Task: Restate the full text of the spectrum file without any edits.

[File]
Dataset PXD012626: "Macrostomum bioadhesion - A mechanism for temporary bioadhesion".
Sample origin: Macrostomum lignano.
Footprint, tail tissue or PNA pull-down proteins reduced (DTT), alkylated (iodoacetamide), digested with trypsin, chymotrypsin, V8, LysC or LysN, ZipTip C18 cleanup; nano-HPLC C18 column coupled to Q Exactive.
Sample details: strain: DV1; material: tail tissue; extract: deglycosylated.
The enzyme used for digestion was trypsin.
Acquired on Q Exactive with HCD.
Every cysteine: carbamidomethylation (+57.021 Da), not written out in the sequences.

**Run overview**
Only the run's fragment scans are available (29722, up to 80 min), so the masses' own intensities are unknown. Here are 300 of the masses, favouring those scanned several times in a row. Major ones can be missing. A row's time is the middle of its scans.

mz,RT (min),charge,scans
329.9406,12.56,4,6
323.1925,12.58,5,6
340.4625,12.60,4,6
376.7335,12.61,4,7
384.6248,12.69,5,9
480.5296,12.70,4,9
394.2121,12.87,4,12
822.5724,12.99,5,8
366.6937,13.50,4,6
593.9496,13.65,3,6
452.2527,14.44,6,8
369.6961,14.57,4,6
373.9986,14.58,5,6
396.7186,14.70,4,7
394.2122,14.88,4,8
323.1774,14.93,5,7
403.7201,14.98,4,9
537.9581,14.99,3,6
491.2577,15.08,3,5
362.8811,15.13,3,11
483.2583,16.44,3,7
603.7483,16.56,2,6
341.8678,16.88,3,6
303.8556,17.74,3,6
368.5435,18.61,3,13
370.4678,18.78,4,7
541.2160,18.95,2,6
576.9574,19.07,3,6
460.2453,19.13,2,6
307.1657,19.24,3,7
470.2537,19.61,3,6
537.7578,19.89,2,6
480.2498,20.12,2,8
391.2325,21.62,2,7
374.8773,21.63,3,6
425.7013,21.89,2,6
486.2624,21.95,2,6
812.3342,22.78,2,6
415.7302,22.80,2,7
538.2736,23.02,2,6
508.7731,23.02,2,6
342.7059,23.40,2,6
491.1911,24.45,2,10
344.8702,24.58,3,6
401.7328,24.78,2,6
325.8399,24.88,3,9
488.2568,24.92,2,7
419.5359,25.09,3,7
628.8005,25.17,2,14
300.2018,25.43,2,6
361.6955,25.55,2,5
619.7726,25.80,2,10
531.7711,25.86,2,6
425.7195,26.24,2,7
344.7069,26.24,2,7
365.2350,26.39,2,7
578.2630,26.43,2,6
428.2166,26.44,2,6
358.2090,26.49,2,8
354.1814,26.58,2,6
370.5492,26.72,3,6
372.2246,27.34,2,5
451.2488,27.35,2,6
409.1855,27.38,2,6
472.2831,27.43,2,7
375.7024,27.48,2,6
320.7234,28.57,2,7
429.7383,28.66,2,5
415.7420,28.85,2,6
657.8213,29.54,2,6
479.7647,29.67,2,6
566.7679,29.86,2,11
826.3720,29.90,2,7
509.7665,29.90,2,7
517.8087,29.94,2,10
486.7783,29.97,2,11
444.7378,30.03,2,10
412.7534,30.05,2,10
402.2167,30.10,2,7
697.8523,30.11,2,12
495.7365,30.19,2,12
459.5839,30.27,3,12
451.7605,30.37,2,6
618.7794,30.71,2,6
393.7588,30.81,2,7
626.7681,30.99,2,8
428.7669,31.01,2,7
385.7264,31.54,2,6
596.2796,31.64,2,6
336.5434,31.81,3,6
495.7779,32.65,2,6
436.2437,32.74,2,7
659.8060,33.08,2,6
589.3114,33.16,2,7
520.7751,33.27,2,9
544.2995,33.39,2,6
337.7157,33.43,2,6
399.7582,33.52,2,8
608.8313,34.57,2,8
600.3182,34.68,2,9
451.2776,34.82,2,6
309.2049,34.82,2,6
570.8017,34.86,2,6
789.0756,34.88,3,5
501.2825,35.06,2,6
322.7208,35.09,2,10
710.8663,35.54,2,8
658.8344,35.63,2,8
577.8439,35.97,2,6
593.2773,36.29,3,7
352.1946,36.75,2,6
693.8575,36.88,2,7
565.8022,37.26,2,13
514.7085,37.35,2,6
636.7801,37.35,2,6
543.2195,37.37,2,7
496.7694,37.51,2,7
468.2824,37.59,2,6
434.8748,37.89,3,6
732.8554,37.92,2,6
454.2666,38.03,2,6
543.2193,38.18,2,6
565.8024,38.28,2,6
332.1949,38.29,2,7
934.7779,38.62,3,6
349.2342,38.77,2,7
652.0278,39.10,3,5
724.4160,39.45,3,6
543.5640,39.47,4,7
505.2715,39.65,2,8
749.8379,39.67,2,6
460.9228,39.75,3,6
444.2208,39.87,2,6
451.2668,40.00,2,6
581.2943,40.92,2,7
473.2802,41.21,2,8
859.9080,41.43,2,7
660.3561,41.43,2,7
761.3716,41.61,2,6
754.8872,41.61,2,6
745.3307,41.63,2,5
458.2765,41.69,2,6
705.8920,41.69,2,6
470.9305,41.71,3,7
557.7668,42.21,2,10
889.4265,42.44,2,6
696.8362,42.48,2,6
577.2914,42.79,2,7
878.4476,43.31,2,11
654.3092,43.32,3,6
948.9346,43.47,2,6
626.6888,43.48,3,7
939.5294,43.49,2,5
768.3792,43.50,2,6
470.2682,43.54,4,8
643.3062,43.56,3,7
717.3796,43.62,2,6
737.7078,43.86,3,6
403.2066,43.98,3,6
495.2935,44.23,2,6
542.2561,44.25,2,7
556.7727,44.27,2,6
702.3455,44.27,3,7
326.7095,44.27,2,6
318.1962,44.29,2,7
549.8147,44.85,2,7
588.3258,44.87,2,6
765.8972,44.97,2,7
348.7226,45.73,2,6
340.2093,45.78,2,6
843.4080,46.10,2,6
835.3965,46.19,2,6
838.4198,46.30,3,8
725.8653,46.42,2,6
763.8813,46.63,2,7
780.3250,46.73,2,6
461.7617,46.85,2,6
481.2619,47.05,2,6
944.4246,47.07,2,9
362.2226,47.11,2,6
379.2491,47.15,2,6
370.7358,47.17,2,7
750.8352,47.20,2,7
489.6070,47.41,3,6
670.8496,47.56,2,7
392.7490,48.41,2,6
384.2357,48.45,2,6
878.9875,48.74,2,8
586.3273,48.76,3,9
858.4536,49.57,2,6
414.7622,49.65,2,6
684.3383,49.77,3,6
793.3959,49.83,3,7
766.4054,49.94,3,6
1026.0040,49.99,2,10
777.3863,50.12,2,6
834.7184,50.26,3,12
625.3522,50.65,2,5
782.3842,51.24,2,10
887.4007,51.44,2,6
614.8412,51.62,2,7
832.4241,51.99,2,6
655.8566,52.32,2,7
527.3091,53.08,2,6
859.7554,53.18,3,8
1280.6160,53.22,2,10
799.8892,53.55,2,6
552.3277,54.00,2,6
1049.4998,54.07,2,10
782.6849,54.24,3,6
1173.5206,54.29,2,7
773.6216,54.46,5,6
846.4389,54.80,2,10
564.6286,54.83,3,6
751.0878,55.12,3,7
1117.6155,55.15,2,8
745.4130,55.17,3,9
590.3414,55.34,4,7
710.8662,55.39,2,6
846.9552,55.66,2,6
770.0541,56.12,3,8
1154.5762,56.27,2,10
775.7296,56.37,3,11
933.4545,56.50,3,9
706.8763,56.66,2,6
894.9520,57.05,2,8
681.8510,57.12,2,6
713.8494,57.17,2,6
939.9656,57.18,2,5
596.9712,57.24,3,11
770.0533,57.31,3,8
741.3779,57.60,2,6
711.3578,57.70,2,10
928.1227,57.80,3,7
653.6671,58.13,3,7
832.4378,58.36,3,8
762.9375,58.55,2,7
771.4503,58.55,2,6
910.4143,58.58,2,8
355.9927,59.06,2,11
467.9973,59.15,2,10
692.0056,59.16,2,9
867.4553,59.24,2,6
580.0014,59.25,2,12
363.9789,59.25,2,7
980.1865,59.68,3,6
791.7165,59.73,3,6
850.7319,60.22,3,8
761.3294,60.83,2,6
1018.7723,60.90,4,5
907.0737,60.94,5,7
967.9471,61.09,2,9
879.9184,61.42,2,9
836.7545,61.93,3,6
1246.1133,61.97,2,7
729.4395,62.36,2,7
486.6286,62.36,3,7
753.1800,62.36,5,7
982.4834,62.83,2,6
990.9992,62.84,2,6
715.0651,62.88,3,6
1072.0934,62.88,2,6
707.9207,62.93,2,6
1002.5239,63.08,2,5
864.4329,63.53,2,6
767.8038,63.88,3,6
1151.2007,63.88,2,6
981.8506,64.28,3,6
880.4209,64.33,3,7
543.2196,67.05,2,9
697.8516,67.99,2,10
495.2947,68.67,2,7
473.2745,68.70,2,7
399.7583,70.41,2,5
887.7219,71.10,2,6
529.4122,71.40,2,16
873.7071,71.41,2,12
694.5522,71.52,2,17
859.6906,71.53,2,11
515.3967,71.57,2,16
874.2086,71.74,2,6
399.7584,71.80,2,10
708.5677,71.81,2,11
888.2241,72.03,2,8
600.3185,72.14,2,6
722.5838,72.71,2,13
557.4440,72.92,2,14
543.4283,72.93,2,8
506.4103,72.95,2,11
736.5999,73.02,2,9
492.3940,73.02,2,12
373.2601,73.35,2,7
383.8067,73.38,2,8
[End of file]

Dataset PXD012626: "Macrostomum bioadhesion - A mechanism for temporary bioadhesion".
Sample origin: Macrostomum lignano.
Footprint, tail tissue or PNA pull-down proteins reduced (DTT), alkylated (iodoacetamide), digested with trypsin, chymotrypsin, V8, LysC or LysN, ZipTip C18 cleanup; nano-HPLC C18 column coupled to Q Exactive.
Sample details: strain: DV1; material: tail tissue; extract: deglycosylated.
The enzyme used for digestion was trypsin.
Acquired on Q Exactive with HCD.
Every cysteine: carbamidomethylation (+57.021 Da), not written out in the sequences.

**Run overview**
Only the run's fragment scans are available (29722, up to 80 min), so the masses' own intensities are unknown. Here are 300 of the masses, favouring those scanned several times in a row. Major ones can be missing. A row's time is the middle of its scans.

mz,RT (min),charge,scans
329.9406,12.56,4,6
323.1925,12.58,5,6
340.4625,12.60,4,6
376.7335,12.61,4,7
384.6248,12.69,5,9
480.5296,12.70,4,9
394.2121,12.87,4,12
822.5724,12.99,5,8
366.6937,13.50,4,6
593.9496,13.65,3,6
452.2527,14.44,6,8
369.6961,14.57,4,6
373.9986,14.58,5,6
396.7186,14.70,4,7
394.2122,14.88,4,8
323.1774,14.93,5,7
403.7201,14.98,4,9
537.9581,14.99,3,6
491.2577,15.08,3,5
362.8811,15.13,3,11
483.2583,16.44,3,7
603.7483,16.56,2,6
341.8678,16.88,3,6
303.8556,17.74,3,6
368.5435,18.61,3,13
370.4678,18.78,4,7
541.2160,18.95,2,6
576.9574,19.07,3,6
460.2453,19.13,2,6
307.1657,19.24,3,7
470.2537,19.61,3,6
537.7578,19.89,2,6
480.2498,20.12,2,8
391.2325,21.62,2,7
374.8773,21.63,3,6
425.7013,21.89,2,6
486.2624,21.95,2,6
812.3342,22.78,2,6
415.7302,22.80,2,7
538.2736,23.02,2,6
508.7731,23.02,2,6
342.7059,23.40,2,6
491.1911,24.45,2,10
344.8702,24.58,3,6
401.7328,24.78,2,6
325.8399,24.88,3,9
488.2568,24.92,2,7
419.5359,25.09,3,7
628.8005,25.17,2,14
300.2018,25.43,2,6
361.6955,25.55,2,5
619.7726,25.80,2,10
531.7711,25.86,2,6
425.7195,26.24,2,7
344.7069,26.24,2,7
365.2350,26.39,2,7
578.2630,26.43,2,6
428.2166,26.44,2,6
358.2090,26.49,2,8
354.1814,26.58,2,6
370.5492,26.72,3,6
372.2246,27.34,2,5
451.2488,27.35,2,6
409.1855,27.38,2,6
472.2831,27.43,2,7
375.7024,27.48,2,6
320.7234,28.57,2,7
429.7383,28.66,2,5
415.7420,28.85,2,6
657.8213,29.54,2,6
479.7647,29.67,2,6
566.7679,29.86,2,11
826.3720,29.90,2,7
509.7665,29.90,2,7
517.8087,29.94,2,10
486.7783,29.97,2,11
444.7378,30.03,2,10
412.7534,30.05,2,10
402.2167,30.10,2,7
697.8523,30.11,2,12
495.7365,30.19,2,12
459.5839,30.27,3,12
451.7605,30.37,2,6
618.7794,30.71,2,6
393.7588,30.81,2,7
626.7681,30.99,2,8
428.7669,31.01,2,7
385.7264,31.54,2,6
596.2796,31.64,2,6
336.5434,31.81,3,6
495.7779,32.65,2,6
436.2437,32.74,2,7
659.8060,33.08,2,6
589.3114,33.16,2,7
520.7751,33.27,2,9
544.2995,33.39,2,6
337.7157,33.43,2,6
399.7582,33.52,2,8
608.8313,34.57,2,8
600.3182,34.68,2,9
451.2776,34.82,2,6
309.2049,34.82,2,6
570.8017,34.86,2,6
789.0756,34.88,3,5
501.2825,35.06,2,6
322.7208,35.09,2,10
710.8663,35.54,2,8
658.8344,35.63,2,8
577.8439,35.97,2,6
593.2773,36.29,3,7
352.1946,36.75,2,6
693.8575,36.88,2,7
565.8022,37.26,2,13
514.7085,37.35,2,6
636.7801,37.35,2,6
543.2195,37.37,2,7
496.7694,37.51,2,7
468.2824,37.59,2,6
434.8748,37.89,3,6
732.8554,37.92,2,6
454.2666,38.03,2,6
543.2193,38.18,2,6
565.8024,38.28,2,6
332.1949,38.29,2,7
934.7779,38.62,3,6
349.2342,38.77,2,7
652.0278,39.10,3,5
724.4160,39.45,3,6
543.5640,39.47,4,7
505.2715,39.65,2,8
749.8379,39.67,2,6
460.9228,39.75,3,6
444.2208,39.87,2,6
451.2668,40.00,2,6
581.2943,40.92,2,7
473.2802,41.21,2,8
859.9080,41.43,2,7
660.3561,41.43,2,7
761.3716,41.61,2,6
754.8872,41.61,2,6
745.3307,41.63,2,5
458.2765,41.69,2,6
705.8920,41.69,2,6
470.9305,41.71,3,7
557.7668,42.21,2,10
889.4265,42.44,2,6
696.8362,42.48,2,6
577.2914,42.79,2,7
878.4476,43.31,2,11
654.3092,43.32,3,6
948.9346,43.47,2,6
626.6888,43.48,3,7
939.5294,43.49,2,5
768.3792,43.50,2,6
470.2682,43.54,4,8
643.3062,43.56,3,7
717.3796,43.62,2,6
737.7078,43.86,3,6
403.2066,43.98,3,6
495.2935,44.23,2,6
542.2561,44.25,2,7
556.7727,44.27,2,6
702.3455,44.27,3,7
326.7095,44.27,2,6
318.1962,44.29,2,7
549.8147,44.85,2,7
588.3258,44.87,2,6
765.8972,44.97,2,7
348.7226,45.73,2,6
340.2093,45.78,2,6
843.4080,46.10,2,6
835.3965,46.19,2,6
838.4198,46.30,3,8
725.8653,46.42,2,6
763.8813,46.63,2,7
780.3250,46.73,2,6
461.7617,46.85,2,6
481.2619,47.05,2,6
944.4246,47.07,2,9
362.2226,47.11,2,6
379.2491,47.15,2,6
370.7358,47.17,2,7
750.8352,47.20,2,7
489.6070,47.41,3,6
670.8496,47.56,2,7
392.7490,48.41,2,6
384.2357,48.45,2,6
878.9875,48.74,2,8
586.3273,48.76,3,9
858.4536,49.57,2,6
414.7622,49.65,2,6
684.3383,49.77,3,6
793.3959,49.83,3,7
766.4054,49.94,3,6
1026.0040,49.99,2,10
777.3863,50.12,2,6
834.7184,50.26,3,12
625.3522,50.65,2,5
782.3842,51.24,2,10
887.4007,51.44,2,6
614.8412,51.62,2,7
832.4241,51.99,2,6
655.8566,52.32,2,7
527.3091,53.08,2,6
859.7554,53.18,3,8
1280.6160,53.22,2,10
799.8892,53.55,2,6
552.3277,54.00,2,6
1049.4998,54.07,2,10
782.6849,54.24,3,6
1173.5206,54.29,2,7
773.6216,54.46,5,6
846.4389,54.80,2,10
564.6286,54.83,3,6
751.0878,55.12,3,7
1117.6155,55.15,2,8
745.4130,55.17,3,9
590.3414,55.34,4,7
710.8662,55.39,2,6
846.9552,55.66,2,6
770.0541,56.12,3,8
1154.5762,56.27,2,10
775.7296,56.37,3,11
933.4545,56.50,3,9
706.8763,56.66,2,6
894.9520,57.05,2,8
681.8510,57.12,2,6
713.8494,57.17,2,6
939.9656,57.18,2,5
596.9712,57.24,3,11
770.0533,57.31,3,8
741.3779,57.60,2,6
711.3578,57.70,2,10
928.1227,57.80,3,7
653.6671,58.13,3,7
832.4378,58.36,3,8
762.9375,58.55,2,7
771.4503,58.55,2,6
910.4143,58.58,2,8
355.9927,59.06,2,11
467.9973,59.15,2,10
692.0056,59.16,2,9
867.4553,59.24,2,6
580.0014,59.25,2,12
363.9789,59.25,2,7
980.1865,59.68,3,6
791.7165,59.73,3,6
850.7319,60.22,3,8
761.3294,60.83,2,6
1018.7723,60.90,4,5
907.0737,60.94,5,7
967.9471,61.09,2,9
879.9184,61.42,2,9
836.7545,61.93,3,6
1246.1133,61.97,2,7
729.4395,62.36,2,7
486.6286,62.36,3,7
753.1800,62.36,5,7
982.4834,62.83,2,6
990.9992,62.84,2,6
715.0651,62.88,3,6
1072.0934,62.88,2,6
707.9207,62.93,2,6
1002.5239,63.08,2,5
864.4329,63.53,2,6
767.8038,63.88,3,6
1151.2007,63.88,2,6
981.8506,64.28,3,6
880.4209,64.33,3,7
543.2196,67.05,2,9
697.8516,67.99,2,10
495.2947,68.67,2,7
473.2745,68.70,2,7
399.7583,70.41,2,5
887.7219,71.10,2,6
529.4122,71.40,2,16
873.7071,71.41,2,12
694.5522,71.52,2,17
859.6906,71.53,2,11
515.3967,71.57,2,16
874.2086,71.74,2,6
399.7584,71.80,2,10
708.5677,71.81,2,11
888.2241,72.03,2,8
600.3185,72.14,2,6
722.5838,72.71,2,13
557.4440,72.92,2,14
543.4283,72.93,2,8
506.4103,72.95,2,11
736.5999,73.02,2,9
492.3940,73.02,2,12
373.2601,73.35,2,7
383.8067,73.38,2,8